After the occurrence of bovine spongiform encephalopathy (BSE), there has been concern that transmission of BSE to the human population might result in a change in the epidemiological characteristics of Creutzfeldt-Jakob disease (CJD).
A collaborative study of CJD in the European Union was performed from 1993 to 1995, to compare data from national registries for CJD in France, Germany, Italy, The Netherlands, Slovakia, and the United Kingdom.
Five hundred seventy-five patients with definite or probable CJD died in the study period with an overall annual mortality rate of 0.71 cases per million.
The incidence rates for CJD were similar in all participating countries despite variations in postmortem rates, and age-specific incidence rates were also relatively consistent, with the exception of an increased incidence of CJD in patients younger than 39 years of age in the United Kingdom.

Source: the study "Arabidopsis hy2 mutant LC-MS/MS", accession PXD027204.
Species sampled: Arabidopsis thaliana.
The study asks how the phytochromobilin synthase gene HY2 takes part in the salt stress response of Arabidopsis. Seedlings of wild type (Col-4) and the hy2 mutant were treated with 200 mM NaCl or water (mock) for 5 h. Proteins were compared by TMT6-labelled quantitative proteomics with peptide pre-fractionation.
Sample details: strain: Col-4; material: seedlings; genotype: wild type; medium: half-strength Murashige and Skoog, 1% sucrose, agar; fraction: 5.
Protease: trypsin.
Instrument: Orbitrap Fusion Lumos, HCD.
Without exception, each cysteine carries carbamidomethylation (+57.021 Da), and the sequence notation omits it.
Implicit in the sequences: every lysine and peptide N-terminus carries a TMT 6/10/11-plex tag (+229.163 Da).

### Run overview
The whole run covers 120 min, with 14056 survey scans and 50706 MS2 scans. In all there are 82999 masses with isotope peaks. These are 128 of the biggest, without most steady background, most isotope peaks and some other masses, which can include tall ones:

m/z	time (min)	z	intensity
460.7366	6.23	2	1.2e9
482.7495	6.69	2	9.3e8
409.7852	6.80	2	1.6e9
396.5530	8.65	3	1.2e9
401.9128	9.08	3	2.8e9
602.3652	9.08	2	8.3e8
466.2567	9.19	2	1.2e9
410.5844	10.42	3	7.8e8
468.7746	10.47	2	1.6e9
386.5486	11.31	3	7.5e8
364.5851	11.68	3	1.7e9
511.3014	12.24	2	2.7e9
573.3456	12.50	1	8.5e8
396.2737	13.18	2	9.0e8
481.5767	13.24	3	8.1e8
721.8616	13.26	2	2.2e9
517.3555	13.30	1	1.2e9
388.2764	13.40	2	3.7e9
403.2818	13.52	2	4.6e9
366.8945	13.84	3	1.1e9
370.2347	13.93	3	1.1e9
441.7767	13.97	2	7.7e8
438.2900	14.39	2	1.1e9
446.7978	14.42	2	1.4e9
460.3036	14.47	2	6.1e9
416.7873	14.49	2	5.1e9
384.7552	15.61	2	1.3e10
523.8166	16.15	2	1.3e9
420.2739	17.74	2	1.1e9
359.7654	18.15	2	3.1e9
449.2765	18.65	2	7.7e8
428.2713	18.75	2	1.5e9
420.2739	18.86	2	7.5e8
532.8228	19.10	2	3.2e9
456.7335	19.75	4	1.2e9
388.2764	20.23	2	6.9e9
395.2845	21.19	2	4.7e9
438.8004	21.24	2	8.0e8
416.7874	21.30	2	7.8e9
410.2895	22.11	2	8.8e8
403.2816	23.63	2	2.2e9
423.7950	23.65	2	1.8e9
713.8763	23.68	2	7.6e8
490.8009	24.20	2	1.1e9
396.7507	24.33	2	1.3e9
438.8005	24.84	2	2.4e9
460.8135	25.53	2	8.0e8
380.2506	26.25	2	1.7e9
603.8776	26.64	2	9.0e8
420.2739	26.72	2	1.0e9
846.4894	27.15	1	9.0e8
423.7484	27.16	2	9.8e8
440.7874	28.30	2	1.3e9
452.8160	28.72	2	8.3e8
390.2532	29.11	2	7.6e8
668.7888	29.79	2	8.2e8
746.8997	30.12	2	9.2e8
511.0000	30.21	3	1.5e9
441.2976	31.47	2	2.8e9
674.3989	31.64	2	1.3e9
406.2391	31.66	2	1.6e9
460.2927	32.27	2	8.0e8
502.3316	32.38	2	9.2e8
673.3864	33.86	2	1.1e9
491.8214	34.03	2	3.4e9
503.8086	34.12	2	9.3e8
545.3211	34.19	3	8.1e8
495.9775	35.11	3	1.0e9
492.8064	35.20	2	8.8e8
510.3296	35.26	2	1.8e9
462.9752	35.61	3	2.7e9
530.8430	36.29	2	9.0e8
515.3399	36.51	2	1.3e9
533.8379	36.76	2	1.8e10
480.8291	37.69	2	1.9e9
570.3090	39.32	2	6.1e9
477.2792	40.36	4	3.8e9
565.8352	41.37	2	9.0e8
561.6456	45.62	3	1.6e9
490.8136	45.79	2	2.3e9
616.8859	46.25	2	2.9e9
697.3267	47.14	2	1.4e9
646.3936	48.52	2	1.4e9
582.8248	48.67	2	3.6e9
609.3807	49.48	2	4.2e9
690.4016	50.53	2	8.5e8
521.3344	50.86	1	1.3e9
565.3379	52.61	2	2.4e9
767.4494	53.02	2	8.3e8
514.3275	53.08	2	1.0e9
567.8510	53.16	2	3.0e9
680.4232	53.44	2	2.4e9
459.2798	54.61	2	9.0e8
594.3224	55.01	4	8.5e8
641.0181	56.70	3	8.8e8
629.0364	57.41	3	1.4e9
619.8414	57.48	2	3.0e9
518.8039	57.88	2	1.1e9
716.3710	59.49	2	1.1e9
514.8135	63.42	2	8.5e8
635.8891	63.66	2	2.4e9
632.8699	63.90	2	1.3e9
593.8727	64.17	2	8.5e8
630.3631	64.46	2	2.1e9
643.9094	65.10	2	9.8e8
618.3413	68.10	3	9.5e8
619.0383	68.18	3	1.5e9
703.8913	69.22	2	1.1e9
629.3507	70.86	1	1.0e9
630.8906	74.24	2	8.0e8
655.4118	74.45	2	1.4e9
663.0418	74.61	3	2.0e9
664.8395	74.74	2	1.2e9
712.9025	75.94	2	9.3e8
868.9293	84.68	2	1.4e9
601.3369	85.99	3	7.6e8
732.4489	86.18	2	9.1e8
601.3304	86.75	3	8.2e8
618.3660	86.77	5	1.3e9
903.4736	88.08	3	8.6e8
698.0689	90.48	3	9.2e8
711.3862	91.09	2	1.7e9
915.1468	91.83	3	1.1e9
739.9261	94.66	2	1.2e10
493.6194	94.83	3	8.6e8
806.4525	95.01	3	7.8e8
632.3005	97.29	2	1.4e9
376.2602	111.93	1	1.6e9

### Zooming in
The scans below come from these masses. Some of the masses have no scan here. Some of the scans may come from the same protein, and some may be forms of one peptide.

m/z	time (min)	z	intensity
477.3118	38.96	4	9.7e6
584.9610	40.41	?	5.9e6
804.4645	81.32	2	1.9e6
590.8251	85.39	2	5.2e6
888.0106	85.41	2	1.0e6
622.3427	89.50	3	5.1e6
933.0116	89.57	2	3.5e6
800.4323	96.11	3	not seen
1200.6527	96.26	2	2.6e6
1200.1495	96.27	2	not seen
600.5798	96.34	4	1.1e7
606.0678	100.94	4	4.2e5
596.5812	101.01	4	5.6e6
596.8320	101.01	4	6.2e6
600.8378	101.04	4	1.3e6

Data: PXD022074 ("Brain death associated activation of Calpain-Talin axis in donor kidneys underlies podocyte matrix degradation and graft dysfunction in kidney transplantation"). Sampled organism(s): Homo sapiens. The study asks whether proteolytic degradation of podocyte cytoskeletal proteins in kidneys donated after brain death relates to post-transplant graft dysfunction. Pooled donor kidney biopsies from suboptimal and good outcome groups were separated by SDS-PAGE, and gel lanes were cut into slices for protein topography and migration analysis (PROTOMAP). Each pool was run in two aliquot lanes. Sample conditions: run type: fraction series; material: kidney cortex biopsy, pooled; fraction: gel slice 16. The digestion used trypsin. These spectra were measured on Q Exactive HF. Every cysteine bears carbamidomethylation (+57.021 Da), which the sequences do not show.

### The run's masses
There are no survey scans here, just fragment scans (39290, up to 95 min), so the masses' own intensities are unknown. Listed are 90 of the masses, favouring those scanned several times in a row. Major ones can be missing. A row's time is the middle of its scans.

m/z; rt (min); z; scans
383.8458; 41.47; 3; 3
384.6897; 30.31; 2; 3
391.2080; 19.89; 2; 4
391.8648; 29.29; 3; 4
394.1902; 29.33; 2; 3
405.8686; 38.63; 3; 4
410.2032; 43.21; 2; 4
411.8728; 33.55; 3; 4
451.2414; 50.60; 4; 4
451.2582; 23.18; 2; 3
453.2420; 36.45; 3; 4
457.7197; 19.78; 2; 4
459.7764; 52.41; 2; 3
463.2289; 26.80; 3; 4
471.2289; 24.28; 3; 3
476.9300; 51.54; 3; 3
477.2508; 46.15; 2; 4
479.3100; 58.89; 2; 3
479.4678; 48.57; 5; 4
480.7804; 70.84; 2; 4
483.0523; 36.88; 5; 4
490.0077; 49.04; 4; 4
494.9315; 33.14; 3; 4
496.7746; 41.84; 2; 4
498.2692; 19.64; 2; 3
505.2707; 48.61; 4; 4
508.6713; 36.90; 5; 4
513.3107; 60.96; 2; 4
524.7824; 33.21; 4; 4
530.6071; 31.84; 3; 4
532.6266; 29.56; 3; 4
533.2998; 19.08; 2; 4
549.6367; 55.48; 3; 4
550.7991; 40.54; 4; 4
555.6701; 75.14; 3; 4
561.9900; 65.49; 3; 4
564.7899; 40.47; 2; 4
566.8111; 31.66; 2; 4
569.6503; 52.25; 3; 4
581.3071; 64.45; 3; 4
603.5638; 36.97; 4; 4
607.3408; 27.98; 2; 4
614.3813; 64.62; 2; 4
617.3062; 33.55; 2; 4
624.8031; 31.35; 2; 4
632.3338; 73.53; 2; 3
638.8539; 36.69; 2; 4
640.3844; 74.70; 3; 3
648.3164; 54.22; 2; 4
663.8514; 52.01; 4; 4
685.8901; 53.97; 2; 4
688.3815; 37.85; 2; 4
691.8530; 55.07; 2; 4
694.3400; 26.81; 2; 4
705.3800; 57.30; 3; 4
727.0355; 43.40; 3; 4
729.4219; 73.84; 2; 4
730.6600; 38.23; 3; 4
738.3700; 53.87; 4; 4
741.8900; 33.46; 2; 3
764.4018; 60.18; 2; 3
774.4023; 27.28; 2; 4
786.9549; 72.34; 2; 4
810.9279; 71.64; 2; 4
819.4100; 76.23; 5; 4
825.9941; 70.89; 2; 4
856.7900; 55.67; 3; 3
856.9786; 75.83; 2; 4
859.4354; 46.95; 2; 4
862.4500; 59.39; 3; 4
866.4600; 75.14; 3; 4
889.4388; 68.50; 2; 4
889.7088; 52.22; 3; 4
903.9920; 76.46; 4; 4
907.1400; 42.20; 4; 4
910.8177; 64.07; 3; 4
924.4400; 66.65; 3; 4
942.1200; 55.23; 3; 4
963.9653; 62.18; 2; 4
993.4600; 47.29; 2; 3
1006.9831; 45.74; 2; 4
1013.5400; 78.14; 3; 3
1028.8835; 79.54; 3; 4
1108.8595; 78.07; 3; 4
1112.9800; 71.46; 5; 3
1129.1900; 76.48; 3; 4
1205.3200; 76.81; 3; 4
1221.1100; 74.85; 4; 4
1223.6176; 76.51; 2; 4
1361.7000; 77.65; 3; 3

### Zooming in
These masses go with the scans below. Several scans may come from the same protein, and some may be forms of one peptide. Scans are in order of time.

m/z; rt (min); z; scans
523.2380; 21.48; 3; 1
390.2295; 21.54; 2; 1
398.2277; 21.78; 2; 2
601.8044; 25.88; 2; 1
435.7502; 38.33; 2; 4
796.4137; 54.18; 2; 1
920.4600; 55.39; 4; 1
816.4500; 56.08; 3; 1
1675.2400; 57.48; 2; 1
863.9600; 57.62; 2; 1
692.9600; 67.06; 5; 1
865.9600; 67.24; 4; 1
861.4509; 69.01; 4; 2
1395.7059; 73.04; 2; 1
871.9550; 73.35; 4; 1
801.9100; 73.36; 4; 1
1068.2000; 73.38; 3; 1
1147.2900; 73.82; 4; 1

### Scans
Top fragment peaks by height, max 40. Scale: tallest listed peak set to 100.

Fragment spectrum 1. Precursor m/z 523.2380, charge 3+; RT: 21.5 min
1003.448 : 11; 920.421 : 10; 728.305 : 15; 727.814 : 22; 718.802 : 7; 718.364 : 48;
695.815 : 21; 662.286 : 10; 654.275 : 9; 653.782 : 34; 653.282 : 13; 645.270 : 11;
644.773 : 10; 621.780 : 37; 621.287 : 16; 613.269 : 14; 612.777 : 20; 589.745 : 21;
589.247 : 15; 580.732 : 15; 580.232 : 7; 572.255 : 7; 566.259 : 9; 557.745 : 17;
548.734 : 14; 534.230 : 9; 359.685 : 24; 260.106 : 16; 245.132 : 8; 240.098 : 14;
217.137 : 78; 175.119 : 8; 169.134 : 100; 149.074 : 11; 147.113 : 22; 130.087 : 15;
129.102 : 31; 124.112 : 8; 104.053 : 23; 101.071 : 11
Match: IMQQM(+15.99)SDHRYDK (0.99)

In relation to etiological subtypes of CJD, 87% of cases were sporadic, 8% genetic, and 5% iatrogenic.
Genetic forms of CJD comprised 80% of all cases in Slovakia, and iatrogenic forms of CJD occurred most frequently in France and the United Kingdom.
The statistical data reported here do not provide evidence of a causal link between BSE and CJD in Europe as a whole. (...)
Mots-clés Pascal : Encéphalopathie spongiforme Creutzfeldt Jakob, Infection, Epidémiologie, 1993, 1994, 1995, France, Europe, Allemagne, Italie, Pays Bas, Slovaquie, Royaume Uni, Homme, Prion, Système nerveux pathologie, Système nerveux central pathologie, Encéphale pathologie, Maladie dégénérative
Mots-clés Pascal anglais : Creutzfeldt Jakob disease, Infection, Epidemiology, 1993, 1994, 1995, France, Europe, Germany, Italy, Netherlands, Slovakia, United Kingdom, Human, Prion, Nervous system diseases, Central nervous system disease, Cerebral disorder, Degenerative disease
Notice produite par :
Inist-CNRS - Institut de l'Information Scientifique et Technique
Cote : 98-0304760
Code Inist : 002B17G. Création : 27/11/1998.